The American Federation of Teachers influenced the Centers for Disease Control and Prevention’s February guidelines on reopening schools, according to emails reported by the New York Post on Saturday.
At least two language suggestions made by the AFT were adopted in some form in the final text of the CDC’s guidelines, the Post found. The emails were provided to the paper by Americans for Public Trust, a conservative watchdog group that obtained the documents through a Freedom of Information Act request.
While the CDC was preparing to declare that all schools could provide in-person learning regardless of the degree of community spread of coronavirus, AFT senior director for health issues Kelly Trautner proposed adding new language.
“In the event of high community-transmission results from a new variant of SARS-CoV-2, a new update of these guidelines may be necessary,” Trautner’s suggestion read. The language was added as part of the CDC’s guidance on reopening.
The AFT also pushed for exemptions from in-person work for teachers and staff at higher risk of susceptibility to coronavirus, as well as staff with a family member at high risk for COVID-19. Language outlining these exemptions was adopted as part of the final CDC guidance.
“Thank you again for Friday’s rich discussion about forthcoming CDC guidance and for your openness to the suggestions made by our president, Randi Weingarten, and the AFT,” Trautner wrote in a February 1 email. “We were able to review a copy of the draft guidance document over the weekend and were able to provide some initial feedback to several staff this morning about possible ways to strengthen the document.”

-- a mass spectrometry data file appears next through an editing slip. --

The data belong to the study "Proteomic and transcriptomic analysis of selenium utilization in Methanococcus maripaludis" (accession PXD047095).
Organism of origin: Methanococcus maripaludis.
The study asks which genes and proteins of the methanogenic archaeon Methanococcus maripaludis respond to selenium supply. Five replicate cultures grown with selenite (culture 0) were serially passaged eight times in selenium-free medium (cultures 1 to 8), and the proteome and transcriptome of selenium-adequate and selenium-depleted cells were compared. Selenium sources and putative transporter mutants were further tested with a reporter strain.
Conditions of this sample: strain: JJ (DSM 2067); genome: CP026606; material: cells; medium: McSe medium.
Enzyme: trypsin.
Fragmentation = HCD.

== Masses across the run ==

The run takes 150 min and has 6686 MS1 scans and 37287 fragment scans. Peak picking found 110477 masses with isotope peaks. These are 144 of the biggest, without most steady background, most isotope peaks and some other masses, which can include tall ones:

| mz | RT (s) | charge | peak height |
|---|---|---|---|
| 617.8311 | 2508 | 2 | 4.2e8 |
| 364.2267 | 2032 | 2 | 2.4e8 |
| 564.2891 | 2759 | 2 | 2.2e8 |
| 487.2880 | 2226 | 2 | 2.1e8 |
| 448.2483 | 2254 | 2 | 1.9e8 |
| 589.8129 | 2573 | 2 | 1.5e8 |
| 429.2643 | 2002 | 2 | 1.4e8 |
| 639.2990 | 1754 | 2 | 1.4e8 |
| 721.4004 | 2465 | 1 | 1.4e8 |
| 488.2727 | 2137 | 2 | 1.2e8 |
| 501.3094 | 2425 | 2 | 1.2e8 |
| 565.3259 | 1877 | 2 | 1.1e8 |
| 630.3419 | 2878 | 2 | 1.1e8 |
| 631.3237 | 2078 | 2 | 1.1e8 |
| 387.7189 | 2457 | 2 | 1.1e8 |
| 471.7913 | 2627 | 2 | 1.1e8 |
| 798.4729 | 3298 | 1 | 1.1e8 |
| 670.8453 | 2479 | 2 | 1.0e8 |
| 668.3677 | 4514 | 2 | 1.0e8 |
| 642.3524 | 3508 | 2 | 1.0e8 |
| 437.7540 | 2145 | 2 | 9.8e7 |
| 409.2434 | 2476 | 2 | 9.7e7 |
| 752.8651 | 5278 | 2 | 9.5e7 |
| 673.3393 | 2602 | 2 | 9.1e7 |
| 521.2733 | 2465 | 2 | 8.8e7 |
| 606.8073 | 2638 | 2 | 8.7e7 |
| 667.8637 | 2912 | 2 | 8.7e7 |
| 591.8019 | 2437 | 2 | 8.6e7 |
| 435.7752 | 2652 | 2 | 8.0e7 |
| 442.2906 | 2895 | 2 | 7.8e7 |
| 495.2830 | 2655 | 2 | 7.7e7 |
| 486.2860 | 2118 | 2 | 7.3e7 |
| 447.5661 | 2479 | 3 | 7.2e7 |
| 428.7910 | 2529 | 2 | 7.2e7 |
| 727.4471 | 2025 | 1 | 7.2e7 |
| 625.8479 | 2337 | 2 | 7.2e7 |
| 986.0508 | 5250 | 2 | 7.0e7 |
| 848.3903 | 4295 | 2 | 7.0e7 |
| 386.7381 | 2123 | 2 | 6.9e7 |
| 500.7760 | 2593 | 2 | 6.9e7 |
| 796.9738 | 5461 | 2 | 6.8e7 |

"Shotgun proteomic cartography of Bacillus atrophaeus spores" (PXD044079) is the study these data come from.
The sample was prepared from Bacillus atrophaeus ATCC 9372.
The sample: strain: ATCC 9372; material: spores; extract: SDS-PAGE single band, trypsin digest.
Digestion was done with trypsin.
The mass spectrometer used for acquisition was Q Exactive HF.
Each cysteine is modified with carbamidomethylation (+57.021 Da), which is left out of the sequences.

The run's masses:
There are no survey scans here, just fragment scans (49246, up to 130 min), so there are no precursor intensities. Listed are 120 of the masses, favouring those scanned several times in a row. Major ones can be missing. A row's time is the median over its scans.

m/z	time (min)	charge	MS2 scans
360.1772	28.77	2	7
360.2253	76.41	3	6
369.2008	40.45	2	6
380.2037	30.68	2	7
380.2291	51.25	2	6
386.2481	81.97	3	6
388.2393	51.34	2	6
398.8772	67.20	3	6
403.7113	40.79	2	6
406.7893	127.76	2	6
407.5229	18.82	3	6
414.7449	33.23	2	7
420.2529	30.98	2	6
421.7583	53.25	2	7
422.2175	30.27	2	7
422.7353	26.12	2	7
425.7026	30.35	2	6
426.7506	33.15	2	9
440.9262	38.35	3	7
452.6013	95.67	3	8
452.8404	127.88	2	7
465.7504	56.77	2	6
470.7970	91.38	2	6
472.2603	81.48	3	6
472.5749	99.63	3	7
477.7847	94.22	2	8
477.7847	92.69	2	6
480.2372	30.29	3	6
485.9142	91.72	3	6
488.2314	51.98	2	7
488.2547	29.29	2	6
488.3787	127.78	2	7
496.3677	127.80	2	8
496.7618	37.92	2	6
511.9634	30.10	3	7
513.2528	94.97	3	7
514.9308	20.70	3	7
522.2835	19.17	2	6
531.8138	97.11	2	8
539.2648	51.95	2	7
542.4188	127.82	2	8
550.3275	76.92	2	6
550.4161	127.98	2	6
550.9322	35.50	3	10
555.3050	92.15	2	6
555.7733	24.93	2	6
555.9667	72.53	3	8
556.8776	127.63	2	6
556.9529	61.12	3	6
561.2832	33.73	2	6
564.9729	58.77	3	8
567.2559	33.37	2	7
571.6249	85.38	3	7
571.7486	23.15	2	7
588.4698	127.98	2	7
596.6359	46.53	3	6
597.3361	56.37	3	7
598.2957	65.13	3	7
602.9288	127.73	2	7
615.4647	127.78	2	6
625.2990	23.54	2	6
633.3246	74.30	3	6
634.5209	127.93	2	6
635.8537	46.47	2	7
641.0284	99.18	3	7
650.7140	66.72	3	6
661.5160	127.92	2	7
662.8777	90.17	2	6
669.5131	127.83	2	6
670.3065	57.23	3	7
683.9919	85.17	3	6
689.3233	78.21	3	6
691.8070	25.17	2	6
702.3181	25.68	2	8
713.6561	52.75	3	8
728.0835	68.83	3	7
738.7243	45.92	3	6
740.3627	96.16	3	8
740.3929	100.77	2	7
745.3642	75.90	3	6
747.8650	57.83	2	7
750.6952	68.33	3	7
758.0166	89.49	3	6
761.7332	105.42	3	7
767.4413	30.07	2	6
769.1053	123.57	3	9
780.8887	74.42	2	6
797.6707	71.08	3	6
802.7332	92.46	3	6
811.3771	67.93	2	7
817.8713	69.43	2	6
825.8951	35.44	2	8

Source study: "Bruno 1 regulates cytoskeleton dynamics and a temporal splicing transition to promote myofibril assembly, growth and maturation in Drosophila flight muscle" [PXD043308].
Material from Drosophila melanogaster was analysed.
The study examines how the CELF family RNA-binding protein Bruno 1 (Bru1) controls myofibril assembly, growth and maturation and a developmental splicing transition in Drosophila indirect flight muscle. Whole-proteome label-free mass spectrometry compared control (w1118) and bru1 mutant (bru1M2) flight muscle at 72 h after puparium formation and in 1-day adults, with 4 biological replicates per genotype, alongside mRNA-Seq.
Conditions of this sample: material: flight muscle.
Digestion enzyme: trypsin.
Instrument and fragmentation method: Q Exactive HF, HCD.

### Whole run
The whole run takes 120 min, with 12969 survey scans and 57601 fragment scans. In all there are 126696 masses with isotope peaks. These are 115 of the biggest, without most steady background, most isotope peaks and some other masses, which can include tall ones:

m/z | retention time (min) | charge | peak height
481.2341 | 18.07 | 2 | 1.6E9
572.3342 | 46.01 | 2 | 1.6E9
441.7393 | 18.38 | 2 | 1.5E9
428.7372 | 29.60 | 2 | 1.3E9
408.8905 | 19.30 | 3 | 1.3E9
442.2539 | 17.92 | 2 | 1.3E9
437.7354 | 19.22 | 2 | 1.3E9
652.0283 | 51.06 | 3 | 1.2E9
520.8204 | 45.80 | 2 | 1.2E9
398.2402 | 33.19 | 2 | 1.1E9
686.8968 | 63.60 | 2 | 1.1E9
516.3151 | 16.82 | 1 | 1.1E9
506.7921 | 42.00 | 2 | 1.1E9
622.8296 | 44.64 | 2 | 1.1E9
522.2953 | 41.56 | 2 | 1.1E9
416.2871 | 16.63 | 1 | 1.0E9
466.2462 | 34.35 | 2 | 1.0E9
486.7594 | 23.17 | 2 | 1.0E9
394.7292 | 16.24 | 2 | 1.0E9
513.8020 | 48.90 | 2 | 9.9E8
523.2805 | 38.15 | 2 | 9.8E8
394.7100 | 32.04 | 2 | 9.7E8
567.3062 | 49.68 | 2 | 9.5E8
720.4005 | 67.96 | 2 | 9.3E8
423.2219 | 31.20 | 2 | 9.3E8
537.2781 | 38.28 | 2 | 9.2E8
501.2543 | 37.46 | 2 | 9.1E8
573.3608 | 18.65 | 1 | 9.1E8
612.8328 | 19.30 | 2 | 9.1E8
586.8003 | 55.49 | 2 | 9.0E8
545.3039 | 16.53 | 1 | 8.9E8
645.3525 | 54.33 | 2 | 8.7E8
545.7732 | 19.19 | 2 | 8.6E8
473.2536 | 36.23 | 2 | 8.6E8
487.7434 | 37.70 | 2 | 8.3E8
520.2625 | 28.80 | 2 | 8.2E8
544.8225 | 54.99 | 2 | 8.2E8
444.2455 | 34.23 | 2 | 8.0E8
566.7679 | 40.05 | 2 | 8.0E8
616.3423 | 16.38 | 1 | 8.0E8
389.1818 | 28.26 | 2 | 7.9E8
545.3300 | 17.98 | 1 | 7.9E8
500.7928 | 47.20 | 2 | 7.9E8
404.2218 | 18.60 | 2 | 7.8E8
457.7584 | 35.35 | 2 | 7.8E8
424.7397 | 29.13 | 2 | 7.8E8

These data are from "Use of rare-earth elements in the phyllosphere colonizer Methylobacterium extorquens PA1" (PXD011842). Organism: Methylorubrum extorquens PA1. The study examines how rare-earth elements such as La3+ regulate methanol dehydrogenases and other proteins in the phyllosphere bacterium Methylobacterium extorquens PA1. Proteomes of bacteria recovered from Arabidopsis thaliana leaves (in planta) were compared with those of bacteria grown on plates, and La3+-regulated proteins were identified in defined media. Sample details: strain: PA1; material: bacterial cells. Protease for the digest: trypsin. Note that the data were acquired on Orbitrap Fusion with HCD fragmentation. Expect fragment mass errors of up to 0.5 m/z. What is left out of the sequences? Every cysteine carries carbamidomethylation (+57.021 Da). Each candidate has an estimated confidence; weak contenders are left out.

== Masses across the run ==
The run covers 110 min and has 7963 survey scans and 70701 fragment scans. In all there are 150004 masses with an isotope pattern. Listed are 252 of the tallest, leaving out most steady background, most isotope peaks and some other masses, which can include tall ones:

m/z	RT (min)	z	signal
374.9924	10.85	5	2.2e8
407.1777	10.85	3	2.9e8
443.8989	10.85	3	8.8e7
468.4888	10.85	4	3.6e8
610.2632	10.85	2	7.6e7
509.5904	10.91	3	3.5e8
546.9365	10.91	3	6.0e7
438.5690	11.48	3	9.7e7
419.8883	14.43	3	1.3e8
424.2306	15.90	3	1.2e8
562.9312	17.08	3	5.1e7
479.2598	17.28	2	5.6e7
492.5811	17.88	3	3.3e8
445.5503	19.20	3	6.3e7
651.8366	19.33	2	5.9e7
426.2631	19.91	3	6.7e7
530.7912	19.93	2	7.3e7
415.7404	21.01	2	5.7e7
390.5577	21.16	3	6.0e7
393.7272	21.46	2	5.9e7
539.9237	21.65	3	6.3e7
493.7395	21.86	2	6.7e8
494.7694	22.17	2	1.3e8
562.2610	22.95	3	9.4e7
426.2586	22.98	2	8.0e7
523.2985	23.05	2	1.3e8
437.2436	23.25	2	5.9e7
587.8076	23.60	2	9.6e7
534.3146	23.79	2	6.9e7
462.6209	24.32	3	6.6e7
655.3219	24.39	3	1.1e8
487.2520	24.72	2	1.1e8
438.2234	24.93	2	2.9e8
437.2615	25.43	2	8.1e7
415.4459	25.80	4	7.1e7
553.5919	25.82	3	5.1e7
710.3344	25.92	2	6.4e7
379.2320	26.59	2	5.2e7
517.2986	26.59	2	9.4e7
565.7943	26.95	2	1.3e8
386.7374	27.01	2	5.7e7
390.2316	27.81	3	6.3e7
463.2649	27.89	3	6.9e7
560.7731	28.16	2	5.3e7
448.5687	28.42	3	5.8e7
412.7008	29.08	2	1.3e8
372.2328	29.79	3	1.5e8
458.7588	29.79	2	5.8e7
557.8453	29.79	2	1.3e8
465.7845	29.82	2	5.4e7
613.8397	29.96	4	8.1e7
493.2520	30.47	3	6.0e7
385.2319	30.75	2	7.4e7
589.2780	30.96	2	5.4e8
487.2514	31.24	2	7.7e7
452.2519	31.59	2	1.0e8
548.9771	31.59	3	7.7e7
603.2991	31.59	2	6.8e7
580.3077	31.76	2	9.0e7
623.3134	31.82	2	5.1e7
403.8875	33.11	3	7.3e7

That email was forwarded to CDC director Dr. Rachel Walensky by White House coronavirus testing coordinator Carol Johnson.
The CDC and AFT said discussions between the two agencies are routine, in comments to the Post.
“Naturally, we have been in regular touch with the agencies setting policy that affect [school employees’] work and lives, including the CDC,” AFT spokeswoman Oriana Korin said, noting that the union held similar conversations with the Trump administration.
The Biden administration initially struggled to reopen schools for full in-person learning before the summer vacation. Reopening has faced significant pushback from some teachers unions, with the head of the Los Angeles teachers union alleging in March that California’s reopening plan propagated “structural racism,” while in Chicago a reopening agreement was reached in February after months of failed negotiations between the city and teachers union.
As of May 2, 4 percent of U.S. school districts are holding all-remote classes, with 47 percent holding full in-person learning. Meanwhile, 48 percent of districts are operating a hybrid schedule of in-person and remote learning, according to the American Enterprise Institute’s Return to Learn Tracker.